We still have shreds of civility left. I love it when people walk up to those in uniform and say, “Thank you for your service.” It is a recognition of their courage and sacrifice. And now we should add gratitude for those in the medical profession.
Many of them are risking their lives on the front lines of the battle against the coronavirus. They are living up to the ethical standards of their public health calling. The precise phrase “First do no harm” is not really in the original Hippocratic oath. In fact, Hippocrates probably didn’t even write it back in 3 to 5 B.C., when he was a physician. But whoever did jot it down or chisel it established a grand tradition of medicine: “I will use treatment to help the sick according to my ability and judgment.”
They are doing so by the thousands, even though our politicians and other leaders aren’t equipping them with the protective gear necessary to shield them from this invisible but vicious attacker. To those inept klutzes, the ones making our crisis worse, we should walk up to them and say, “Thank you for your DISservice.”
Nevertheless, our doctors, nurses, technicians and ambulance drivers are selflessly trying to restore health to the afflicted. Some of these men and women are forced to improvise when they don’t have the PPE (personal protection equipment) gowns and masks they need. In some cases they have resorted to garbage bags, in the hope that some corrupt supplier won’t gouge them by raising the price of garbage bags.
“Neither will I administer a poison to anybody when asked to do so, nor will I suggest such a course.” That’s also in the Hippocratic oath, which Donald Trump did not take because he is not a physician. But he is out there as president advocating the use of pharmaceuticals that, until they are proven safe and effective, are the equivalent of poison.
Perhaps at his swearing-in he took the “Hypocritic oath.”
Although he claims to care about public safety, he is ignoring the physicians who are combatting this scourge, threatening to prematurely end social distancing, which experts say is the only hope to avoid being struck down as individuals and as a country. Happily, this nation is governed by a constitution that allows state and local authorities to make such decisions, painful that they are.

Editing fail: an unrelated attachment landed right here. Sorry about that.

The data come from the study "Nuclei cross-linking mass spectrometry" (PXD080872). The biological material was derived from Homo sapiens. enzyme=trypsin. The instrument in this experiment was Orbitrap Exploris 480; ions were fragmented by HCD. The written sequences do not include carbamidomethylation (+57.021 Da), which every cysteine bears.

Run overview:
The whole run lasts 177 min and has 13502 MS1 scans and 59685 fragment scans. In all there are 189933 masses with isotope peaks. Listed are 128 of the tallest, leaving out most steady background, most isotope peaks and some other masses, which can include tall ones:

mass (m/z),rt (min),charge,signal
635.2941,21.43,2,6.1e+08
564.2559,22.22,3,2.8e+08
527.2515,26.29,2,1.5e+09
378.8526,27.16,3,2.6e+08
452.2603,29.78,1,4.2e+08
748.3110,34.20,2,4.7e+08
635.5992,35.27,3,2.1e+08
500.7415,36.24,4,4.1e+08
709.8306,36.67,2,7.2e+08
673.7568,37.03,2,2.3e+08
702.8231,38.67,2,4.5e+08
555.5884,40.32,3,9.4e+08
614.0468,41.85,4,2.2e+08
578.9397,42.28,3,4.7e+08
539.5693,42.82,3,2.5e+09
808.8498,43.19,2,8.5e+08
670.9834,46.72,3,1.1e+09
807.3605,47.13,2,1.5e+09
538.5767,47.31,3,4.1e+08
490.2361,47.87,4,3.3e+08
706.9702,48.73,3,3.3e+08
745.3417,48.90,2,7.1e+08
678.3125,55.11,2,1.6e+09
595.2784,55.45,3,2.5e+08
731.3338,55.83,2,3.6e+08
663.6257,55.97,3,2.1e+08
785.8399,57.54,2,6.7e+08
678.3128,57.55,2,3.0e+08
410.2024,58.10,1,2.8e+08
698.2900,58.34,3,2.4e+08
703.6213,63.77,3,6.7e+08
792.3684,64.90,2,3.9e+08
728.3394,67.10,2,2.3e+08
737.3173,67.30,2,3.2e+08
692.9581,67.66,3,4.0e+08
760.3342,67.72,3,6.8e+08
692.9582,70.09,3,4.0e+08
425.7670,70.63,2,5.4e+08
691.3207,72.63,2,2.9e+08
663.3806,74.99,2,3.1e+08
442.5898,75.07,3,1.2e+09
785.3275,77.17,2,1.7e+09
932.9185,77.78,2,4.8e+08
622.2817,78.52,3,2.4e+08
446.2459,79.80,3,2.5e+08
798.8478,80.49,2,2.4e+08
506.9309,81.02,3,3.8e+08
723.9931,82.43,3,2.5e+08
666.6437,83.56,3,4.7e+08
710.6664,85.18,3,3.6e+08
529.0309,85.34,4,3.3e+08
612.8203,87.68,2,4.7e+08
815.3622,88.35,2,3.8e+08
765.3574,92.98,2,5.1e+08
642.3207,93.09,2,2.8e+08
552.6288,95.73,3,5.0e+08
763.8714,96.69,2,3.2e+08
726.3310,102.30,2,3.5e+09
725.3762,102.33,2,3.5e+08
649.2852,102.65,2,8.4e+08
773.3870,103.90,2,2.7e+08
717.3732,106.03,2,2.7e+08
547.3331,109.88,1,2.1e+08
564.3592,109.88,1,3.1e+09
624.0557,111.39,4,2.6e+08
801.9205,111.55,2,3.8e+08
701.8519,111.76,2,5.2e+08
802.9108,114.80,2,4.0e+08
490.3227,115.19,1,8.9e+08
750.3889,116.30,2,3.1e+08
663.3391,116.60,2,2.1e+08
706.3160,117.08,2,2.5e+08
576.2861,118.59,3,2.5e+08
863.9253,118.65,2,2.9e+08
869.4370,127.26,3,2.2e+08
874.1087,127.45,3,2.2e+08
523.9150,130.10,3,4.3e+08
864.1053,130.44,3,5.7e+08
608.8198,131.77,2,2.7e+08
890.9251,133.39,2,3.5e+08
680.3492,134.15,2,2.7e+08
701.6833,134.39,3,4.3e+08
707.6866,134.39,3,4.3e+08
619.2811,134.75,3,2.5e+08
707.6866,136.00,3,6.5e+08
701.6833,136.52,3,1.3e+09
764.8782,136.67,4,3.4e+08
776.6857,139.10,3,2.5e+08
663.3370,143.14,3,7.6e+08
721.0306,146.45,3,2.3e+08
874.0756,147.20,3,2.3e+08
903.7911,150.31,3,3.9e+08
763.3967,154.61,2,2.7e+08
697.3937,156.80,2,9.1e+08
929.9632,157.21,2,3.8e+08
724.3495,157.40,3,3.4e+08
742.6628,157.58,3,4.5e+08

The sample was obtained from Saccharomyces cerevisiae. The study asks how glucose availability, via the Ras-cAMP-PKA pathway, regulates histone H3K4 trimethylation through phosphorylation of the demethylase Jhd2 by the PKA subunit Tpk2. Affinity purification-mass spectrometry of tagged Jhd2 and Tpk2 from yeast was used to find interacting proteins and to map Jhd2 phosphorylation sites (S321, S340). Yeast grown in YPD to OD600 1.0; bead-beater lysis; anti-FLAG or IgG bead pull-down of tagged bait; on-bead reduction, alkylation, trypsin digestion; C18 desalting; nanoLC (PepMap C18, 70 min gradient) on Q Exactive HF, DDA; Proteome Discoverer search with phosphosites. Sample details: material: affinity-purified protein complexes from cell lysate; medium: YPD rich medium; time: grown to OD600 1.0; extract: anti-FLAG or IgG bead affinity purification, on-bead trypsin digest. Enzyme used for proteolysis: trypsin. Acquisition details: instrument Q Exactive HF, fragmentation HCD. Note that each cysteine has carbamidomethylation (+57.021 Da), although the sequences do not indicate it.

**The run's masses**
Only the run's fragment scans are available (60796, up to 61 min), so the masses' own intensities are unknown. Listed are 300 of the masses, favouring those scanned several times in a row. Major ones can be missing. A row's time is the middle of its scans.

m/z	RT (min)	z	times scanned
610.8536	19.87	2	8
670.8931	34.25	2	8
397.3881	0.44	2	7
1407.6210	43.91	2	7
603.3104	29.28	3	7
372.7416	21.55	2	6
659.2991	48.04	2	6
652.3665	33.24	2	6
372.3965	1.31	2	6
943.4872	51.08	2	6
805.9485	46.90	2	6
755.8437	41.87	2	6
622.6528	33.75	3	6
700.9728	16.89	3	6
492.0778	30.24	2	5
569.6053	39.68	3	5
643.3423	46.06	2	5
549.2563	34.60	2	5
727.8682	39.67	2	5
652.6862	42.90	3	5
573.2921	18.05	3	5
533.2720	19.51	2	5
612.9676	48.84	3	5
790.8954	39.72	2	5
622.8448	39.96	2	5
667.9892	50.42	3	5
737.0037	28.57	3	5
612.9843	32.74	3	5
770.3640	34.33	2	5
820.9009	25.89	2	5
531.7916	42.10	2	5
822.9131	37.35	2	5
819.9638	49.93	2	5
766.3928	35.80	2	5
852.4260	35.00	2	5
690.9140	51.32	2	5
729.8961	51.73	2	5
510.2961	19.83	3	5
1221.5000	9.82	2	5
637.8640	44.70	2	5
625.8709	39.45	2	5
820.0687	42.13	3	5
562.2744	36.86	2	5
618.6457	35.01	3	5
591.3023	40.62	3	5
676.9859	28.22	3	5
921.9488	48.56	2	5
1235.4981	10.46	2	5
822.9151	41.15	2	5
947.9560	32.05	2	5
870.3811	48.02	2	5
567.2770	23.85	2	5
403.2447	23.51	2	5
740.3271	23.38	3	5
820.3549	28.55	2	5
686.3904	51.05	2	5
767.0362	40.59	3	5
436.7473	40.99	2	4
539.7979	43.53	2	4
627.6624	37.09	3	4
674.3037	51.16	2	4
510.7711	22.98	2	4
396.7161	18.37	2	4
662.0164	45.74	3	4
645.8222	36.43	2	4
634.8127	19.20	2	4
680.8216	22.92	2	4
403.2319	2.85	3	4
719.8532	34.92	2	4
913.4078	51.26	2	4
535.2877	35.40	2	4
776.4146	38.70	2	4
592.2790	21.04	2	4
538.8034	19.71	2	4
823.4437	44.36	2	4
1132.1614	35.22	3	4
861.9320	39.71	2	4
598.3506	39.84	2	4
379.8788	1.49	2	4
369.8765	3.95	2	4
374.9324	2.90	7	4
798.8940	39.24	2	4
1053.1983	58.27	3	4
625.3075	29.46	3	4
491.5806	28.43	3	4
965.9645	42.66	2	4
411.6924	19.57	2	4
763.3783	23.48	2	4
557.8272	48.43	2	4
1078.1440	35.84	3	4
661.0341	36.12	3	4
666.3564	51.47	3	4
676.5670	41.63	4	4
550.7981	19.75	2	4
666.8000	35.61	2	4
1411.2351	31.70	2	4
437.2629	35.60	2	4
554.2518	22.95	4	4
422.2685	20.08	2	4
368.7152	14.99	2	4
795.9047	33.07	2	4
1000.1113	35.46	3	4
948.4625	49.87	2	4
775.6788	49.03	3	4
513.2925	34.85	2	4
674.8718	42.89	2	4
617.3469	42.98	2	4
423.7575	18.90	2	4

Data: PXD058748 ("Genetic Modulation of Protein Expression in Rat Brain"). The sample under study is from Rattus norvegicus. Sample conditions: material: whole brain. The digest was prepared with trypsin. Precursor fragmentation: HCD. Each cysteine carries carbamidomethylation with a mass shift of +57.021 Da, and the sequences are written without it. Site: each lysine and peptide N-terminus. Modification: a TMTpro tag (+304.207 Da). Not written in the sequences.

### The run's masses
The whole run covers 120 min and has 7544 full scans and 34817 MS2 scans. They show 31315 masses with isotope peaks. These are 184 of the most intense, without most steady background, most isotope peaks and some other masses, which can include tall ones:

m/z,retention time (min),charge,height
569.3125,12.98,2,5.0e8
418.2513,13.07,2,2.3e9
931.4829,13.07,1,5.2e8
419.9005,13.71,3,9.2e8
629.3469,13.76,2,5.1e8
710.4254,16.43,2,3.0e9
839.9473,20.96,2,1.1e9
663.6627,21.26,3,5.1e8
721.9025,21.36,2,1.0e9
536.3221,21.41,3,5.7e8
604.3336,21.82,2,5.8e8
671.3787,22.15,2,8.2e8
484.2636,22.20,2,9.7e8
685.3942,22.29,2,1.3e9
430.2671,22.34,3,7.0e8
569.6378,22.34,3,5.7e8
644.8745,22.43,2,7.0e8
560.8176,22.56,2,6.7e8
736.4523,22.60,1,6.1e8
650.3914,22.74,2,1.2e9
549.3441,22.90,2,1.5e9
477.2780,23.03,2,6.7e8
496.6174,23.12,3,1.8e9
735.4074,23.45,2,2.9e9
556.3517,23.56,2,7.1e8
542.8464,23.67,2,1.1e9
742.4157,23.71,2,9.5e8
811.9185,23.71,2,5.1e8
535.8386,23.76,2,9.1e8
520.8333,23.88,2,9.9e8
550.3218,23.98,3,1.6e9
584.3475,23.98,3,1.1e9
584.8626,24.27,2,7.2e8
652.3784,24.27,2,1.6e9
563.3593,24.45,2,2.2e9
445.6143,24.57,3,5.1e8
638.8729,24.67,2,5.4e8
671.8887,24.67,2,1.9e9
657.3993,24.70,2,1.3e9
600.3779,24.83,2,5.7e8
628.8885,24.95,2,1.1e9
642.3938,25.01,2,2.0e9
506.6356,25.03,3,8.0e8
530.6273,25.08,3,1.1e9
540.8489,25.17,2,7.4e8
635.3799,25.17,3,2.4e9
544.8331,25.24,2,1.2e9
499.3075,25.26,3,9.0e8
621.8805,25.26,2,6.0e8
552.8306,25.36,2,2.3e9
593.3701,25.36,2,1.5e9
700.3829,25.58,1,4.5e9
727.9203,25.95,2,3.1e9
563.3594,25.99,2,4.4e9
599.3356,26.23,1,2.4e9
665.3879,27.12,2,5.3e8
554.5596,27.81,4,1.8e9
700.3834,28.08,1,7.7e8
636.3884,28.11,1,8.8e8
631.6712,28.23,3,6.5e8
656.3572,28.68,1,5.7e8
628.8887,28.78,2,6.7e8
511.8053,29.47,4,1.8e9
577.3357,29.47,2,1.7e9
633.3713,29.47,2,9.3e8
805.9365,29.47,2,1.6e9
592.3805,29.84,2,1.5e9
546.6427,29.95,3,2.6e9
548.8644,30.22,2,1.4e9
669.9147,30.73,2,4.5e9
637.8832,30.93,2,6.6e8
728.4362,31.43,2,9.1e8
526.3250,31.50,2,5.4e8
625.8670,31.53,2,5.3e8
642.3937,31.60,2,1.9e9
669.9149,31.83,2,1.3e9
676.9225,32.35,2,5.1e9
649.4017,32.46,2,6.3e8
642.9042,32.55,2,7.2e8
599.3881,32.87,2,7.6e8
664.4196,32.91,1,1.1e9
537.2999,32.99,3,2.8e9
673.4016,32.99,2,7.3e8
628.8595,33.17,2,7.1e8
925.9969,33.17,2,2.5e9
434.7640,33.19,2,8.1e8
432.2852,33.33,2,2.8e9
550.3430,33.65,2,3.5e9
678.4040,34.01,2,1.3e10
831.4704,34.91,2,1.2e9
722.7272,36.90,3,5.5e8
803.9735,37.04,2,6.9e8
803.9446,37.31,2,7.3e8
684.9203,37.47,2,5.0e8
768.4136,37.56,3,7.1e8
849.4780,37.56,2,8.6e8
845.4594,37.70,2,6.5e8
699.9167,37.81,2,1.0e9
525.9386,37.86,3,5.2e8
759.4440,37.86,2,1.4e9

Some of them are acting responsibly and shutting down whatever commerce is not essential, and closing schools for the real duration of this crisis. Others, however, are heeding the Trumpian siren call to irresponsibility, and are willingly putting their population in danger.
They would be well advised to recall the Hippocratic oath promise that “I will abstain from all intentional wrong-doing and harm.” Unintentional harm is just as bad, particularly when it’s driven by political opportunism. It’s still harm. The time would be better spent setting up the protective armor our health care first responders need to treat and give comfort to the human casualties of this biological war.
We should say, “Thank you for your service” to every medical protector we encounter. But we can really show our appreciation by insisting that every one of their leaders, up to and including the president, equip them with the tools they need to wage this war.
Bob Franken is an Emmy Award-winning reporter who covered Washington for more than 20 years with CNN. (c) 2020 Bob Franken Distributed by King Features Syndicate, Inc.